Review of Summer End by Bob Lawson

Performed 3rd – 8th April 2017 by Cleadon Village Drama Club

Summer End by Eric Chappell

Extracts from Bob Lawson’s personal view

As most of the audience are hardly in the first flush of youth, they can appreciate and feel some empathy with at least one character as portrayed.

Producing and directing a play is a hazardous business, so it gives me great pleasure in saying that Sonia McDonnell in her first attempt at directing has done a very worthwhile job. Whilst she has had very able assistance from Bill Dodds, the final responsibility has been hers. The Cleadon stage is very small and to accommodate two beds and room for other furniture, including a wheelchair, into that area, must have been a director’s nightmare!

The stage crew have done a very good job in building everything needed and, helped by their efforts, have created an authentic room in an old people’s care home.

The newcomer to the Cleadon stage, Philip Holland as Alan, fitted in well, and looked every inch a policeman. I look forward to seeing him in more demanding parts in future. Gillian Crossley as Mrs Lang takes this kind of role with the consummate ease of an experienced actress. Her metamorphosis from smooth trouble shooting manager to greedy villain was every bit a key ingredient of the climax. Jessica Henderson is serving her apprenticeship on the Cleadon stage very well. As Sally, she was the Aunt Sally of the play, having to bear all the recriminations when things either went wrong or were not to others’ liking.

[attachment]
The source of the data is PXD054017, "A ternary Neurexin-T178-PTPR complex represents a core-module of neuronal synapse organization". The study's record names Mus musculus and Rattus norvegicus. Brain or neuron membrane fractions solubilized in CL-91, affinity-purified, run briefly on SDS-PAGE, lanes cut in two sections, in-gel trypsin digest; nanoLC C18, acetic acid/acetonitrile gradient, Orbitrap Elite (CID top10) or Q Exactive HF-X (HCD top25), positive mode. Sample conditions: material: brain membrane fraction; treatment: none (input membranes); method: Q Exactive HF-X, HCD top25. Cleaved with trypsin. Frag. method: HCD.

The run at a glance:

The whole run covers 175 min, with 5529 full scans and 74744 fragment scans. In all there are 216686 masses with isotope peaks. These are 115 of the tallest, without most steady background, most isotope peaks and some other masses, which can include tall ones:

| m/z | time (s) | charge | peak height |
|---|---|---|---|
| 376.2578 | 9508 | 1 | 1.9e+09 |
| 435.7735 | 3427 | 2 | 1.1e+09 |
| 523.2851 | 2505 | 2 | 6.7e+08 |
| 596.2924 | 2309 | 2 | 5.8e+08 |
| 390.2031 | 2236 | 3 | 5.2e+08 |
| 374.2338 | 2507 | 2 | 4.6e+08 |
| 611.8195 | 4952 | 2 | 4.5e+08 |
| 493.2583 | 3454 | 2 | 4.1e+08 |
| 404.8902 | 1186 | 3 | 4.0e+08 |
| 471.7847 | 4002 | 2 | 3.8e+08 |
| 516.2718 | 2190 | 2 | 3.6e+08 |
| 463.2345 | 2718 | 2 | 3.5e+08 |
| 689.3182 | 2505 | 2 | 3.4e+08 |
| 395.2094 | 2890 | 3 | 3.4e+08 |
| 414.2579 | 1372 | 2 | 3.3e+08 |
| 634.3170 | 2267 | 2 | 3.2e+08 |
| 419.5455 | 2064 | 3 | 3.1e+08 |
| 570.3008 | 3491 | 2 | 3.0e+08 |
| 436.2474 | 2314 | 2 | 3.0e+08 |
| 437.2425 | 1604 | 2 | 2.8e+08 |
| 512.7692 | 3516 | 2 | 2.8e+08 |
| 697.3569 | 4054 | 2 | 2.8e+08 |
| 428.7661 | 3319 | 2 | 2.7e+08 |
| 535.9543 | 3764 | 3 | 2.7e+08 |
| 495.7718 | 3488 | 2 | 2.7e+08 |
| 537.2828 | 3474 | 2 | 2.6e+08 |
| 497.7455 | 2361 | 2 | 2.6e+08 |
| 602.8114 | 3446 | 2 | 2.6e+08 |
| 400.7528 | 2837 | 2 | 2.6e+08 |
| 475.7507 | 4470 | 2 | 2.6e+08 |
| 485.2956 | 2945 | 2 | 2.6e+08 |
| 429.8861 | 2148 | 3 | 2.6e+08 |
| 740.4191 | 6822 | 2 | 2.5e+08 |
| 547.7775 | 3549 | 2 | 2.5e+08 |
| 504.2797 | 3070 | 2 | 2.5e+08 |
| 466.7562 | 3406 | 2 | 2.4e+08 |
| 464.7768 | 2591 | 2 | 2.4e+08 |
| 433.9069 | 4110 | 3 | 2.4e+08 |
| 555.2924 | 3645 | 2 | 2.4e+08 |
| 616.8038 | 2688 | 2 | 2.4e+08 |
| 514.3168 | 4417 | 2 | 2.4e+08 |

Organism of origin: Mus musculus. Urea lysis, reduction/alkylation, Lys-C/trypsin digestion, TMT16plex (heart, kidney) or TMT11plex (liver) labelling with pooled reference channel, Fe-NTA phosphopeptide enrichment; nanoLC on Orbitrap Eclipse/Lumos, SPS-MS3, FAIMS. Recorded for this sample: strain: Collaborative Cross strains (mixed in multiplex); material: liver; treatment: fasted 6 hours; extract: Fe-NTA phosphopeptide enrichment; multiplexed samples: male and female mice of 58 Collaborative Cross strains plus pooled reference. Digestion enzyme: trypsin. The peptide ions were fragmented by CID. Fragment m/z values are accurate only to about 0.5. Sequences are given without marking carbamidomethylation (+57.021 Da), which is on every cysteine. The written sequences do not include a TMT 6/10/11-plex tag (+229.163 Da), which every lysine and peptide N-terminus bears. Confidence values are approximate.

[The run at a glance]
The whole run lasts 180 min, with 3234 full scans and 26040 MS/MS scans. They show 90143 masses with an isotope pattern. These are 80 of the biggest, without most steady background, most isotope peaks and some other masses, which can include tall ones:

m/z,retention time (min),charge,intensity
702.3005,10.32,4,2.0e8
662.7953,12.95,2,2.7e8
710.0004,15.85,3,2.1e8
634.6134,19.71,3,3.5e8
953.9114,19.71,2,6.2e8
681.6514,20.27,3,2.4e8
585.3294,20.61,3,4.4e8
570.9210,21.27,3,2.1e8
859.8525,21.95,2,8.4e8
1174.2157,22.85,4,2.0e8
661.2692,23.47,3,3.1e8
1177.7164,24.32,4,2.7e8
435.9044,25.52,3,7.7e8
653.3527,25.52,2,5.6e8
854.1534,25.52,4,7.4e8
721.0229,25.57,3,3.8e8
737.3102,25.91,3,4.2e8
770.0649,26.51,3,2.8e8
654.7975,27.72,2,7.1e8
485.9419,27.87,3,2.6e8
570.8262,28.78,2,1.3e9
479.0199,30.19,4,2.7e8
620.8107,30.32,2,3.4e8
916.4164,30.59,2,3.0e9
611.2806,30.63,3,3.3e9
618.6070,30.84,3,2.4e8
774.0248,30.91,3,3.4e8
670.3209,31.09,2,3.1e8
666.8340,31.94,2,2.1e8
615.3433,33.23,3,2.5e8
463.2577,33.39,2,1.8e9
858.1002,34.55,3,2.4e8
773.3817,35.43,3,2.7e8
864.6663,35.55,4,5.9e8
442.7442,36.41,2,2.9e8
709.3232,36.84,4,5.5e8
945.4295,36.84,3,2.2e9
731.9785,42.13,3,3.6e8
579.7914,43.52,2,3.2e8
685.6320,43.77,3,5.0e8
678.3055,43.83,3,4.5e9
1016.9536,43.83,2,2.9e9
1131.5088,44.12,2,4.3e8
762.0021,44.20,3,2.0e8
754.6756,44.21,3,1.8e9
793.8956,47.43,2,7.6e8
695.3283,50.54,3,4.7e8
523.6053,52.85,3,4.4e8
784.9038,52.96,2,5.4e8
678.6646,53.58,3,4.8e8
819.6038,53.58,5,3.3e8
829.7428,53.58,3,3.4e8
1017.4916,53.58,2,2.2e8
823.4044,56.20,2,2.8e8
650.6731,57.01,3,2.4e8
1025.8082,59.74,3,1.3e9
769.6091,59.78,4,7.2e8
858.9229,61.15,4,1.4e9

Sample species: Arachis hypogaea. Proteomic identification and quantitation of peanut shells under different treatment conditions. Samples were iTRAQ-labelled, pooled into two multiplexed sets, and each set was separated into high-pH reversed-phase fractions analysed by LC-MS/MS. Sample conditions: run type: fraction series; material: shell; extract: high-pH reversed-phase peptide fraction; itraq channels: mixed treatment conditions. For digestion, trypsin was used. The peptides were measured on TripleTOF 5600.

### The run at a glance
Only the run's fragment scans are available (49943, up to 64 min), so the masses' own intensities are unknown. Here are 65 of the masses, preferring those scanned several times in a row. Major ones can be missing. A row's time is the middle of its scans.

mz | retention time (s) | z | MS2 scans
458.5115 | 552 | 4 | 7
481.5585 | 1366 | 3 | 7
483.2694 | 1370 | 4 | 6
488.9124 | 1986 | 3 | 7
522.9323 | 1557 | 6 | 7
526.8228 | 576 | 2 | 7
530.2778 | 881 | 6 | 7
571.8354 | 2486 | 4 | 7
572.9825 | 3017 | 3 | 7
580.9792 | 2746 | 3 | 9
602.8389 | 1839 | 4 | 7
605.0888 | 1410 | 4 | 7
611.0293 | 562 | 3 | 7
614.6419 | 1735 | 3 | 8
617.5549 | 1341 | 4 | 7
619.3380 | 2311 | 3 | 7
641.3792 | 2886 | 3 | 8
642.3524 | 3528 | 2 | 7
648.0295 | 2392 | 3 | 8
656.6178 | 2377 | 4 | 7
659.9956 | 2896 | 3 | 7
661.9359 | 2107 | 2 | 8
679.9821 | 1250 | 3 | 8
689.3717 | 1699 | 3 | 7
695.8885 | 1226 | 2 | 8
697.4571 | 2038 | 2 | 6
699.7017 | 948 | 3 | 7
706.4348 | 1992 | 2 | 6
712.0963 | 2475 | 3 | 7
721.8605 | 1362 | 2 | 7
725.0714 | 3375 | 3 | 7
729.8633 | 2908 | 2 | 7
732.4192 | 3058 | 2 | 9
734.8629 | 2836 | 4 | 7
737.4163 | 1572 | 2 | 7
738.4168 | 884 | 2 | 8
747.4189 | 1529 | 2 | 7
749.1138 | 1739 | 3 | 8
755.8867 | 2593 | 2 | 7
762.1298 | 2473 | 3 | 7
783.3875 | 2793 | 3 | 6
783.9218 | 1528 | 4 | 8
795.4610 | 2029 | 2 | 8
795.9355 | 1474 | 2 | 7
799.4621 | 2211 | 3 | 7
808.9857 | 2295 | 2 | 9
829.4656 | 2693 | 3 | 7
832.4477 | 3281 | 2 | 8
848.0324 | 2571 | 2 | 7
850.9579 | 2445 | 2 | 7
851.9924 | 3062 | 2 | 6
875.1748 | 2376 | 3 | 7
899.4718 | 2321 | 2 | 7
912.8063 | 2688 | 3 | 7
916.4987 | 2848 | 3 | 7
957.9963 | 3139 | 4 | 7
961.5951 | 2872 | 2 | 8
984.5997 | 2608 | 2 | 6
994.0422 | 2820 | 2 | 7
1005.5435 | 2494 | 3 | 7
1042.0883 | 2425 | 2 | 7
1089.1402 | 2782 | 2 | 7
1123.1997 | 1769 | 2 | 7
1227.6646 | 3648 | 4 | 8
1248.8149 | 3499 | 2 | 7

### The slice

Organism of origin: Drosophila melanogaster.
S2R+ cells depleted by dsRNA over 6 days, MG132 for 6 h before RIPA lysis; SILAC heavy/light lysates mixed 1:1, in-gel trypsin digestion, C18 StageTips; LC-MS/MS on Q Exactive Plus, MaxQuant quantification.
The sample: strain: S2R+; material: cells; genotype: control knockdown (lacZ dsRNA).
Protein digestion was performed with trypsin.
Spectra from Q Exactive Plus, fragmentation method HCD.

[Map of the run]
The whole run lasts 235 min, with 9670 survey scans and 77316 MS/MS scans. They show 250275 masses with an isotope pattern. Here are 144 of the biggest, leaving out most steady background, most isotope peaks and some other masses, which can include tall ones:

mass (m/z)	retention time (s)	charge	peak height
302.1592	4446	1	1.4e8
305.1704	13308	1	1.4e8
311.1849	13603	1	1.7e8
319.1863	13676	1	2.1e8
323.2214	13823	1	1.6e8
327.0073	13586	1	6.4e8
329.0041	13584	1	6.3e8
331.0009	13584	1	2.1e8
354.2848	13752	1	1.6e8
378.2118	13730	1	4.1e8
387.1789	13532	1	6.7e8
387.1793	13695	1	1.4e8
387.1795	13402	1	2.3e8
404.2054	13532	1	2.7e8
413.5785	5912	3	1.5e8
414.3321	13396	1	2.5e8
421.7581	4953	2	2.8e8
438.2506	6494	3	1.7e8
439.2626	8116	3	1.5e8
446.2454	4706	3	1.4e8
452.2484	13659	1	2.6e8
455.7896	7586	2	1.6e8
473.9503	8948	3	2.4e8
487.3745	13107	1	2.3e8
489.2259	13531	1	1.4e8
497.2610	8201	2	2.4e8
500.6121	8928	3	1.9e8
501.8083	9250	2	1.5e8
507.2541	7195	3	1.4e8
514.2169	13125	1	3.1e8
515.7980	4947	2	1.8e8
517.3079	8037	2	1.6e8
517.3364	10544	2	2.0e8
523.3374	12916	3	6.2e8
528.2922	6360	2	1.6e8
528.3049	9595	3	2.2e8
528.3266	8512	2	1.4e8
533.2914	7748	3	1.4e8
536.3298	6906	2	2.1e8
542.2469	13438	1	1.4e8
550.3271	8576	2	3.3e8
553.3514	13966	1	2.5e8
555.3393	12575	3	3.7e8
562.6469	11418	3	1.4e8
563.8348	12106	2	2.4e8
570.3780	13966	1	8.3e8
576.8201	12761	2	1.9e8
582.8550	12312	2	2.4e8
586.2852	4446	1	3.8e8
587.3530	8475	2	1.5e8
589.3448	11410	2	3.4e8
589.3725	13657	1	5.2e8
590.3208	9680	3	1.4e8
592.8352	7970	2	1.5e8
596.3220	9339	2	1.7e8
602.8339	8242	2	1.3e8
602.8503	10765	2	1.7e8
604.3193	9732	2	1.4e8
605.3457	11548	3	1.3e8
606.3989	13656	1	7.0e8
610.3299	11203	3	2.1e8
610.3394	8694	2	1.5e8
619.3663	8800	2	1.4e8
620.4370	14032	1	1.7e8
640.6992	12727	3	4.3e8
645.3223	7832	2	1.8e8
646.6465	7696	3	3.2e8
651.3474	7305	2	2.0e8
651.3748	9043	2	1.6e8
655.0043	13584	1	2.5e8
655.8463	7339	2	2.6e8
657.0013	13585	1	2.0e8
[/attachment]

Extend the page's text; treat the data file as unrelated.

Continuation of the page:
Now to the two main players. I have left them until last because their two characters and the way they were played are the rocks upon which the play depends. It must be said that Pat Thompson as May and Kathleen Dodds as Emily were both an absolute delight. I am sure that no amateur theatre in the North could have bettered these two performances and I speak as one who has seen hundreds of plays in amateur theatres. One of the key aspects of the show was in the first half of the first act when only the two principals were speaking. The timbre of their voices was a harmony in itself regardless of what was being said, one higher pitched one mature and deeper; one so well attuned to the relentless pessimism of Emily and the other to the much more caring May.

Pat Thompson has been a stalwart of Cleadon for many years and recently has only taken lesser parts, but here she has taken a big role which must have taken a great deal of physical and mental effort. It was a joy to see all the old skill being shown for all to see. I especially liked the part when she was displaying her feelings at the neglect of her son and his family.

Kathleen Dodds, since her renaissance on the Cleadon stage, has taken a number of major roles but none have been printed on my memory as strongly as this one has been. Emily’s acerbic tongue was straight from acquaintances which many of the audience will recognise! Eric Chappell must have heard these tones and sentiments in the old people’s homes when he researched the play! The audience loved the dry humour of the piece as well as the setting which must be familiar to many.

All those associated with the production of the play must be congratulated on offering such a course which must surely be ranked as one of the best of recent years. It is certain that the audience went homeward with that feeling of satisfaction at such a dish being offered by such a minute cookhouse in such a small refectory.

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Summer End – Photographs

Here is a selection of photographs courtesy of ID Event Photography:

Summer End, Little Theatre Cleadon dress rehearsal

To see the complete set of photographs click here:

Review of Natural Causes by Bob Lawson